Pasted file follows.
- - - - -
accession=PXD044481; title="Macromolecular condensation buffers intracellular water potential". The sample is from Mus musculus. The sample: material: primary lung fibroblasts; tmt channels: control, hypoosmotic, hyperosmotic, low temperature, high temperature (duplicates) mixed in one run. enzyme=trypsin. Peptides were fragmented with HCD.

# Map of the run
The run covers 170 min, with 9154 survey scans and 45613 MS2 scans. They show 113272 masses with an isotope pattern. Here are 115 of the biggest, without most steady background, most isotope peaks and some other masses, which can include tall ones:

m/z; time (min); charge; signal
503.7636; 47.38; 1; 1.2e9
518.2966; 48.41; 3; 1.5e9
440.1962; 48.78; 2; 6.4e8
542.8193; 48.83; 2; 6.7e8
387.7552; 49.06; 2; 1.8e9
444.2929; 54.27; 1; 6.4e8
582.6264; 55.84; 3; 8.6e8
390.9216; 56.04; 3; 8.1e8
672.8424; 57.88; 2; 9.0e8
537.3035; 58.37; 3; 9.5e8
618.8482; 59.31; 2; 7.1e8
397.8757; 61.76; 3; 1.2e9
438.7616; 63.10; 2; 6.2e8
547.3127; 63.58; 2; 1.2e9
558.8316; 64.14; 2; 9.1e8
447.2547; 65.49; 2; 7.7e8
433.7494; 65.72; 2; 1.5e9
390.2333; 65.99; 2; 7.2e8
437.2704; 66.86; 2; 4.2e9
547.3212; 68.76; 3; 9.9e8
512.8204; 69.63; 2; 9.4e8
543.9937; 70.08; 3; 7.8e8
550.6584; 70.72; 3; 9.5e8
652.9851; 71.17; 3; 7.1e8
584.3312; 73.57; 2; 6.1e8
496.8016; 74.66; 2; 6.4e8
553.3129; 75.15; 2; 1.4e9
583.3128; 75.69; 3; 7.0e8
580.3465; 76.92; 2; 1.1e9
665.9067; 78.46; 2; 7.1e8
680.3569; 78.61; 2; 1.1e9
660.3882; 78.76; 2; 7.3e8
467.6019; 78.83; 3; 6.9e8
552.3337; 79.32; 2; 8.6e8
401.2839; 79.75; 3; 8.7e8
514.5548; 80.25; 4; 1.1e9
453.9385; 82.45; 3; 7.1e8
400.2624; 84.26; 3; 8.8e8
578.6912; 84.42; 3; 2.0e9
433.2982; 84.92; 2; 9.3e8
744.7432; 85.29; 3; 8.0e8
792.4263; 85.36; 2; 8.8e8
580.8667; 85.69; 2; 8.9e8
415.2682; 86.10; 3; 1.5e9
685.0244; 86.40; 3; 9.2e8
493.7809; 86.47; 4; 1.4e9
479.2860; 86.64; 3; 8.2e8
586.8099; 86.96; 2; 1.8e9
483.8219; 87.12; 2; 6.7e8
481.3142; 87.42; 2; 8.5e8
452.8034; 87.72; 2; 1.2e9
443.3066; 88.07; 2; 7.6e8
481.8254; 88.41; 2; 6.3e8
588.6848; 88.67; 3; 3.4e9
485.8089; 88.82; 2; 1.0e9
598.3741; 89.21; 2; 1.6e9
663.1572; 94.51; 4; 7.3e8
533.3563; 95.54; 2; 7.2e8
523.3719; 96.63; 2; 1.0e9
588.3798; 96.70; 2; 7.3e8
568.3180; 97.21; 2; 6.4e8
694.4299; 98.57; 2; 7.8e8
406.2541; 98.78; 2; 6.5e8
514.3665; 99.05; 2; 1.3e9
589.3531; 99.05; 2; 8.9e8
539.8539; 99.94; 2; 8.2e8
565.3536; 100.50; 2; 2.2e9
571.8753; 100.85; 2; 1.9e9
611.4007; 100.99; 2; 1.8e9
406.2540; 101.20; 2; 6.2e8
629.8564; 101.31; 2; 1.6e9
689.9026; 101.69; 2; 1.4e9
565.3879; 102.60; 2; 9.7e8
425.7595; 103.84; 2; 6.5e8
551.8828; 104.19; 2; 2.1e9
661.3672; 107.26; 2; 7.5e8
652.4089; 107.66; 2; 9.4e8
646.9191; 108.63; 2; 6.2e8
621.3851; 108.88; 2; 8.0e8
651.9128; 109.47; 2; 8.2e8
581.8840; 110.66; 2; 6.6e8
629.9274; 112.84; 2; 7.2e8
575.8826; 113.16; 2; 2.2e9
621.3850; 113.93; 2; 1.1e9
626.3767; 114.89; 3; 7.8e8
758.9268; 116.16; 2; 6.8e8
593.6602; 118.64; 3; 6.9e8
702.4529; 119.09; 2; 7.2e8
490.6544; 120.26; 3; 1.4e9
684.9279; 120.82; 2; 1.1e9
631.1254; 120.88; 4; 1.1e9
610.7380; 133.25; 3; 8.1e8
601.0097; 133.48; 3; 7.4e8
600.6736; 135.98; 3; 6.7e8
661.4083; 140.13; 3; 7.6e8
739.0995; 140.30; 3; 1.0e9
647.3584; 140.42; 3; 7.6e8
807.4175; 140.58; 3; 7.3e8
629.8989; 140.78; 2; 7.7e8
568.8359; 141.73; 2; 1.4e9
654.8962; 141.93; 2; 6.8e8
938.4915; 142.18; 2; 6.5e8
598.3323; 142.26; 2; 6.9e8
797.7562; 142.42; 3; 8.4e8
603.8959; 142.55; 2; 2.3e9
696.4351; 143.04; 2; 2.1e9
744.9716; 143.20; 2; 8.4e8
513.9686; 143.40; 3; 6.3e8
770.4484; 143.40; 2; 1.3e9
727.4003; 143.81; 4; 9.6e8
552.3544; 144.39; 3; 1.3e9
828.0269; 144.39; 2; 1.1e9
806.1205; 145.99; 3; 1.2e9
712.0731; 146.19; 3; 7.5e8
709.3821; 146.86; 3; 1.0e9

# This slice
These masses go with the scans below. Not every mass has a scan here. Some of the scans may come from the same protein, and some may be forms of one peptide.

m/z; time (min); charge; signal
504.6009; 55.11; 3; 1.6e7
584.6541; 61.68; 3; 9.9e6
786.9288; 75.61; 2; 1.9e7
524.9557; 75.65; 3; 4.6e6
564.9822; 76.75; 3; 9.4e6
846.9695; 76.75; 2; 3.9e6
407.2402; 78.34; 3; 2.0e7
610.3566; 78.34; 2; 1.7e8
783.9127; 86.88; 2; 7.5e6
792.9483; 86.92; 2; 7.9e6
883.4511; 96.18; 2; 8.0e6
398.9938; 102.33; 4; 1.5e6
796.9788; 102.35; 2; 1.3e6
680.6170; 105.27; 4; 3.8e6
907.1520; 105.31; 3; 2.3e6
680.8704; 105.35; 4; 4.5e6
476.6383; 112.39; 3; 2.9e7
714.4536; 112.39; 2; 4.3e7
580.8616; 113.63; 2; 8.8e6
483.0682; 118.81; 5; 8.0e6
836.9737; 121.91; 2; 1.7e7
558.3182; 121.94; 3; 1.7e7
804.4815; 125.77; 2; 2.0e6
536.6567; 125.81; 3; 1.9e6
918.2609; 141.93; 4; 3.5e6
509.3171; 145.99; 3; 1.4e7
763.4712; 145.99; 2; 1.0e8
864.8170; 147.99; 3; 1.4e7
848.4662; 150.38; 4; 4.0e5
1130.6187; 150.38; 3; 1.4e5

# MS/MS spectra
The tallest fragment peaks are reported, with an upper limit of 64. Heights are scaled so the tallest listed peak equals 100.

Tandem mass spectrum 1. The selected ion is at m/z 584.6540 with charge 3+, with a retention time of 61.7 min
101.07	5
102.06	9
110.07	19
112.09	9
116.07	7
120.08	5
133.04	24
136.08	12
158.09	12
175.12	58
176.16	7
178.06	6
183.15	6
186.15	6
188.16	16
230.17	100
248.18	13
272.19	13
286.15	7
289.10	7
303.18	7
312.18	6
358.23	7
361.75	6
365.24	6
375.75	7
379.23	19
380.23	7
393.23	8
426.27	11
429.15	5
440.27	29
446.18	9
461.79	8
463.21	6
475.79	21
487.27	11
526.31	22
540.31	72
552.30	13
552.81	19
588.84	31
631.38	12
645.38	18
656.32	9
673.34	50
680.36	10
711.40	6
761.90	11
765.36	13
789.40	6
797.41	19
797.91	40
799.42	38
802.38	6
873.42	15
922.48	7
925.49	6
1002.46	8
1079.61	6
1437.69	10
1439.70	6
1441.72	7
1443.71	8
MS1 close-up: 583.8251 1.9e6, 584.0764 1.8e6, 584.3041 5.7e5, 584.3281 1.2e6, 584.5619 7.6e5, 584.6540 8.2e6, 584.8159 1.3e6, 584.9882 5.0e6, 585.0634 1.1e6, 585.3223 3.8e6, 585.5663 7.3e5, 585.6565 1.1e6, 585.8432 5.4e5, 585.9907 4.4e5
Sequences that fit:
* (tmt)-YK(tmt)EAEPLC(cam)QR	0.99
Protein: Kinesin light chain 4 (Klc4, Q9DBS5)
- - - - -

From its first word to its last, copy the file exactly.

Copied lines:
accession=PXD044481; title="Macromolecular condensation buffers intracellular water potential". The sample is from Mus musculus. The sample: material: primary lung fibroblasts; tmt channels: control, hypoosmotic, hyperosmotic, low temperature, high temperature (duplicates) mixed in one run. enzyme=trypsin. Peptides were fragmented with HCD.

# Map of the run
The run covers 170 min, with 9154 survey scans and 45613 MS2 scans. They show 113272 masses with an isotope pattern. Here are 115 of the biggest, without most steady background, most isotope peaks and some other masses, which can include tall ones:

m/z; time (min); charge; signal
503.7636; 47.38; 1; 1.2e9
518.2966; 48.41; 3; 1.5e9
440.1962; 48.78; 2; 6.4e8
542.8193; 48.83; 2; 6.7e8
387.7552; 49.06; 2; 1.8e9
444.2929; 54.27; 1; 6.4e8
582.6264; 55.84; 3; 8.6e8
390.9216; 56.04; 3; 8.1e8
672.8424; 57.88; 2; 9.0e8
537.3035; 58.37; 3; 9.5e8
618.8482; 59.31; 2; 7.1e8
397.8757; 61.76; 3; 1.2e9
438.7616; 63.10; 2; 6.2e8
547.3127; 63.58; 2; 1.2e9
558.8316; 64.14; 2; 9.1e8
447.2547; 65.49; 2; 7.7e8
433.7494; 65.72; 2; 1.5e9
390.2333; 65.99; 2; 7.2e8
437.2704; 66.86; 2; 4.2e9
547.3212; 68.76; 3; 9.9e8
512.8204; 69.63; 2; 9.4e8
543.9937; 70.08; 3; 7.8e8
550.6584; 70.72; 3; 9.5e8
652.9851; 71.17; 3; 7.1e8
584.3312; 73.57; 2; 6.1e8
496.8016; 74.66; 2; 6.4e8
553.3129; 75.15; 2; 1.4e9
583.3128; 75.69; 3; 7.0e8
580.3465; 76.92; 2; 1.1e9
665.9067; 78.46; 2; 7.1e8
680.3569; 78.61; 2; 1.1e9
660.3882; 78.76; 2; 7.3e8
467.6019; 78.83; 3; 6.9e8
552.3337; 79.32; 2; 8.6e8
401.2839; 79.75; 3; 8.7e8
514.5548; 80.25; 4; 1.1e9
453.9385; 82.45; 3; 7.1e8
400.2624; 84.26; 3; 8.8e8
578.6912; 84.42; 3; 2.0e9
433.2982; 84.92; 2; 9.3e8
744.7432; 85.29; 3; 8.0e8
792.4263; 85.36; 2; 8.8e8
580.8667; 85.69; 2; 8.9e8
415.2682; 86.10; 3; 1.5e9
685.0244; 86.40; 3; 9.2e8
493.7809; 86.47; 4; 1.4e9
479.2860; 86.64; 3; 8.2e8
586.8099; 86.96; 2; 1.8e9
483.8219; 87.12; 2; 6.7e8
481.3142; 87.42; 2; 8.5e8
452.8034; 87.72; 2; 1.2e9
443.3066; 88.07; 2; 7.6e8
481.8254; 88.41; 2; 6.3e8
588.6848; 88.67; 3; 3.4e9
485.8089; 88.82; 2; 1.0e9
598.3741; 89.21; 2; 1.6e9
663.1572; 94.51; 4; 7.3e8
533.3563; 95.54; 2; 7.2e8
523.3719; 96.63; 2; 1.0e9
588.3798; 96.70; 2; 7.3e8
568.3180; 97.21; 2; 6.4e8
694.4299; 98.57; 2; 7.8e8
406.2541; 98.78; 2; 6.5e8
514.3665; 99.05; 2; 1.3e9
589.3531; 99.05; 2; 8.9e8
539.8539; 99.94; 2; 8.2e8
565.3536; 100.50; 2; 2.2e9
571.8753; 100.85; 2; 1.9e9
611.4007; 100.99; 2; 1.8e9
406.2540; 101.20; 2; 6.2e8
629.8564; 101.31; 2; 1.6e9
689.9026; 101.69; 2; 1.4e9
565.3879; 102.60; 2; 9.7e8
425.7595; 103.84; 2; 6.5e8
551.8828; 104.19; 2; 2.1e9
661.3672; 107.26; 2; 7.5e8
652.4089; 107.66; 2; 9.4e8
646.9191; 108.63; 2; 6.2e8
621.3851; 108.88; 2; 8.0e8
651.9128; 109.47; 2; 8.2e8
581.8840; 110.66; 2; 6.6e8
629.9274; 112.84; 2; 7.2e8
575.8826; 113.16; 2; 2.2e9
621.3850; 113.93; 2; 1.1e9
626.3767; 114.89; 3; 7.8e8
758.9268; 116.16; 2; 6.8e8
593.6602; 118.64; 3; 6.9e8
702.4529; 119.09; 2; 7.2e8
490.6544; 120.26; 3; 1.4e9
684.9279; 120.82; 2; 1.1e9
631.1254; 120.88; 4; 1.1e9
610.7380; 133.25; 3; 8.1e8
601.0097; 133.48; 3; 7.4e8
600.6736; 135.98; 3; 6.7e8
661.4083; 140.13; 3; 7.6e8
739.0995; 140.30; 3; 1.0e9
647.3584; 140.42; 3; 7.6e8
807.4175; 140.58; 3; 7.3e8
629.8989; 140.78; 2; 7.7e8
568.8359; 141.73; 2; 1.4e9
654.8962; 141.93; 2; 6.8e8
938.4915; 142.18; 2; 6.5e8
598.3323; 142.26; 2; 6.9e8
797.7562; 142.42; 3; 8.4e8
603.8959; 142.55; 2; 2.3e9
696.4351; 143.04; 2; 2.1e9
744.9716; 143.20; 2; 8.4e8
513.9686; 143.40; 3; 6.3e8
770.4484; 143.40; 2; 1.3e9
727.4003; 143.81; 4; 9.6e8
552.3544; 144.39; 3; 1.3e9
828.0269; 144.39; 2; 1.1e9
806.1205; 145.99; 3; 1.2e9
712.0731; 146.19; 3; 7.5e8
709.3821; 146.86; 3; 1.0e9

# This slice
These masses go with the scans below. Not every mass has a scan here. Some of the scans may come from the same protein, and some may be forms of one peptide.

m/z; time (min); charge; signal
504.6009; 55.11; 3; 1.6e7
584.6541; 61.68; 3; 9.9e6
786.9288; 75.61; 2; 1.9e7
524.9557; 75.65; 3; 4.6e6
564.9822; 76.75; 3; 9.4e6
846.9695; 76.75; 2; 3.9e6
407.2402; 78.34; 3; 2.0e7
610.3566; 78.34; 2; 1.7e8
783.9127; 86.88; 2; 7.5e6
792.9483; 86.92; 2; 7.9e6
883.4511; 96.18; 2; 8.0e6
398.9938; 102.33; 4; 1.5e6
796.9788; 102.35; 2; 1.3e6
680.6170; 105.27; 4; 3.8e6
907.1520; 105.31; 3; 2.3e6
680.8704; 105.35; 4; 4.5e6
476.6383; 112.39; 3; 2.9e7
714.4536; 112.39; 2; 4.3e7
580.8616; 113.63; 2; 8.8e6
483.0682; 118.81; 5; 8.0e6
836.9737; 121.91; 2; 1.7e7
558.3182; 121.94; 3; 1.7e7
804.4815; 125.77; 2; 2.0e6
536.6567; 125.81; 3; 1.9e6
918.2609; 141.93; 4; 3.5e6
509.3171; 145.99; 3; 1.4e7
763.4712; 145.99; 2; 1.0e8
864.8170; 147.99; 3; 1.4e7
848.4662; 150.38; 4; 4.0e5
1130.6187; 150.38; 3; 1.4e5

# MS/MS spectra
The tallest fragment peaks are reported, with an upper limit of 64. Heights are scaled so the tallest listed peak equals 100.

Tandem mass spectrum 1. The selected ion is at m/z 584.6540 with charge 3+, with a retention time of 61.7 min
101.07	5
102.06	9
110.07	19
112.09	9
116.07	7
120.08	5
133.04	24
136.08	12
158.09	12
175.12	58
176.16	7
178.06	6
183.15	6
186.15	6
188.16	16
230.17	100
248.18	13
272.19	13
286.15	7
289.10	7
303.18	7
312.18	6
358.23	7
361.75	6
365.24	6
375.75	7
379.23	19
380.23	7
393.23	8
426.27	11
429.15	5
440.27	29
446.18	9
461.79	8
463.21	6
475.79	21
487.27	11
526.31	22
540.31	72
552.30	13
552.81	19
588.84	31
631.38	12
645.38	18
656.32	9
673.34	50
680.36	10
711.40	6
761.90	11
765.36	13
789.40	6
797.41	19
797.91	40
799.42	38
802.38	6
873.42	15
922.48	7
925.49	6
1002.46	8
1079.61	6
1437.69	10
1439.70	6
1441.72	7
1443.71	8
MS1 close-up: 583.8251 1.9e6, 584.0764 1.8e6, 584.3041 5.7e5, 584.3281 1.2e6, 584.5619 7.6e5, 584.6540 8.2e6, 584.8159 1.3e6, 584.9882 5.0e6, 585.0634 1.1e6, 585.3223 3.8e6, 585.5663 7.3e5, 585.6565 1.1e6, 585.8432 5.4e5, 585.9907 4.4e5
Sequences that fit:
* (tmt)-YK(tmt)EAEPLC(cam)QR	0.99
Protein: Kinesin light chain 4 (Klc4, Q9DBS5)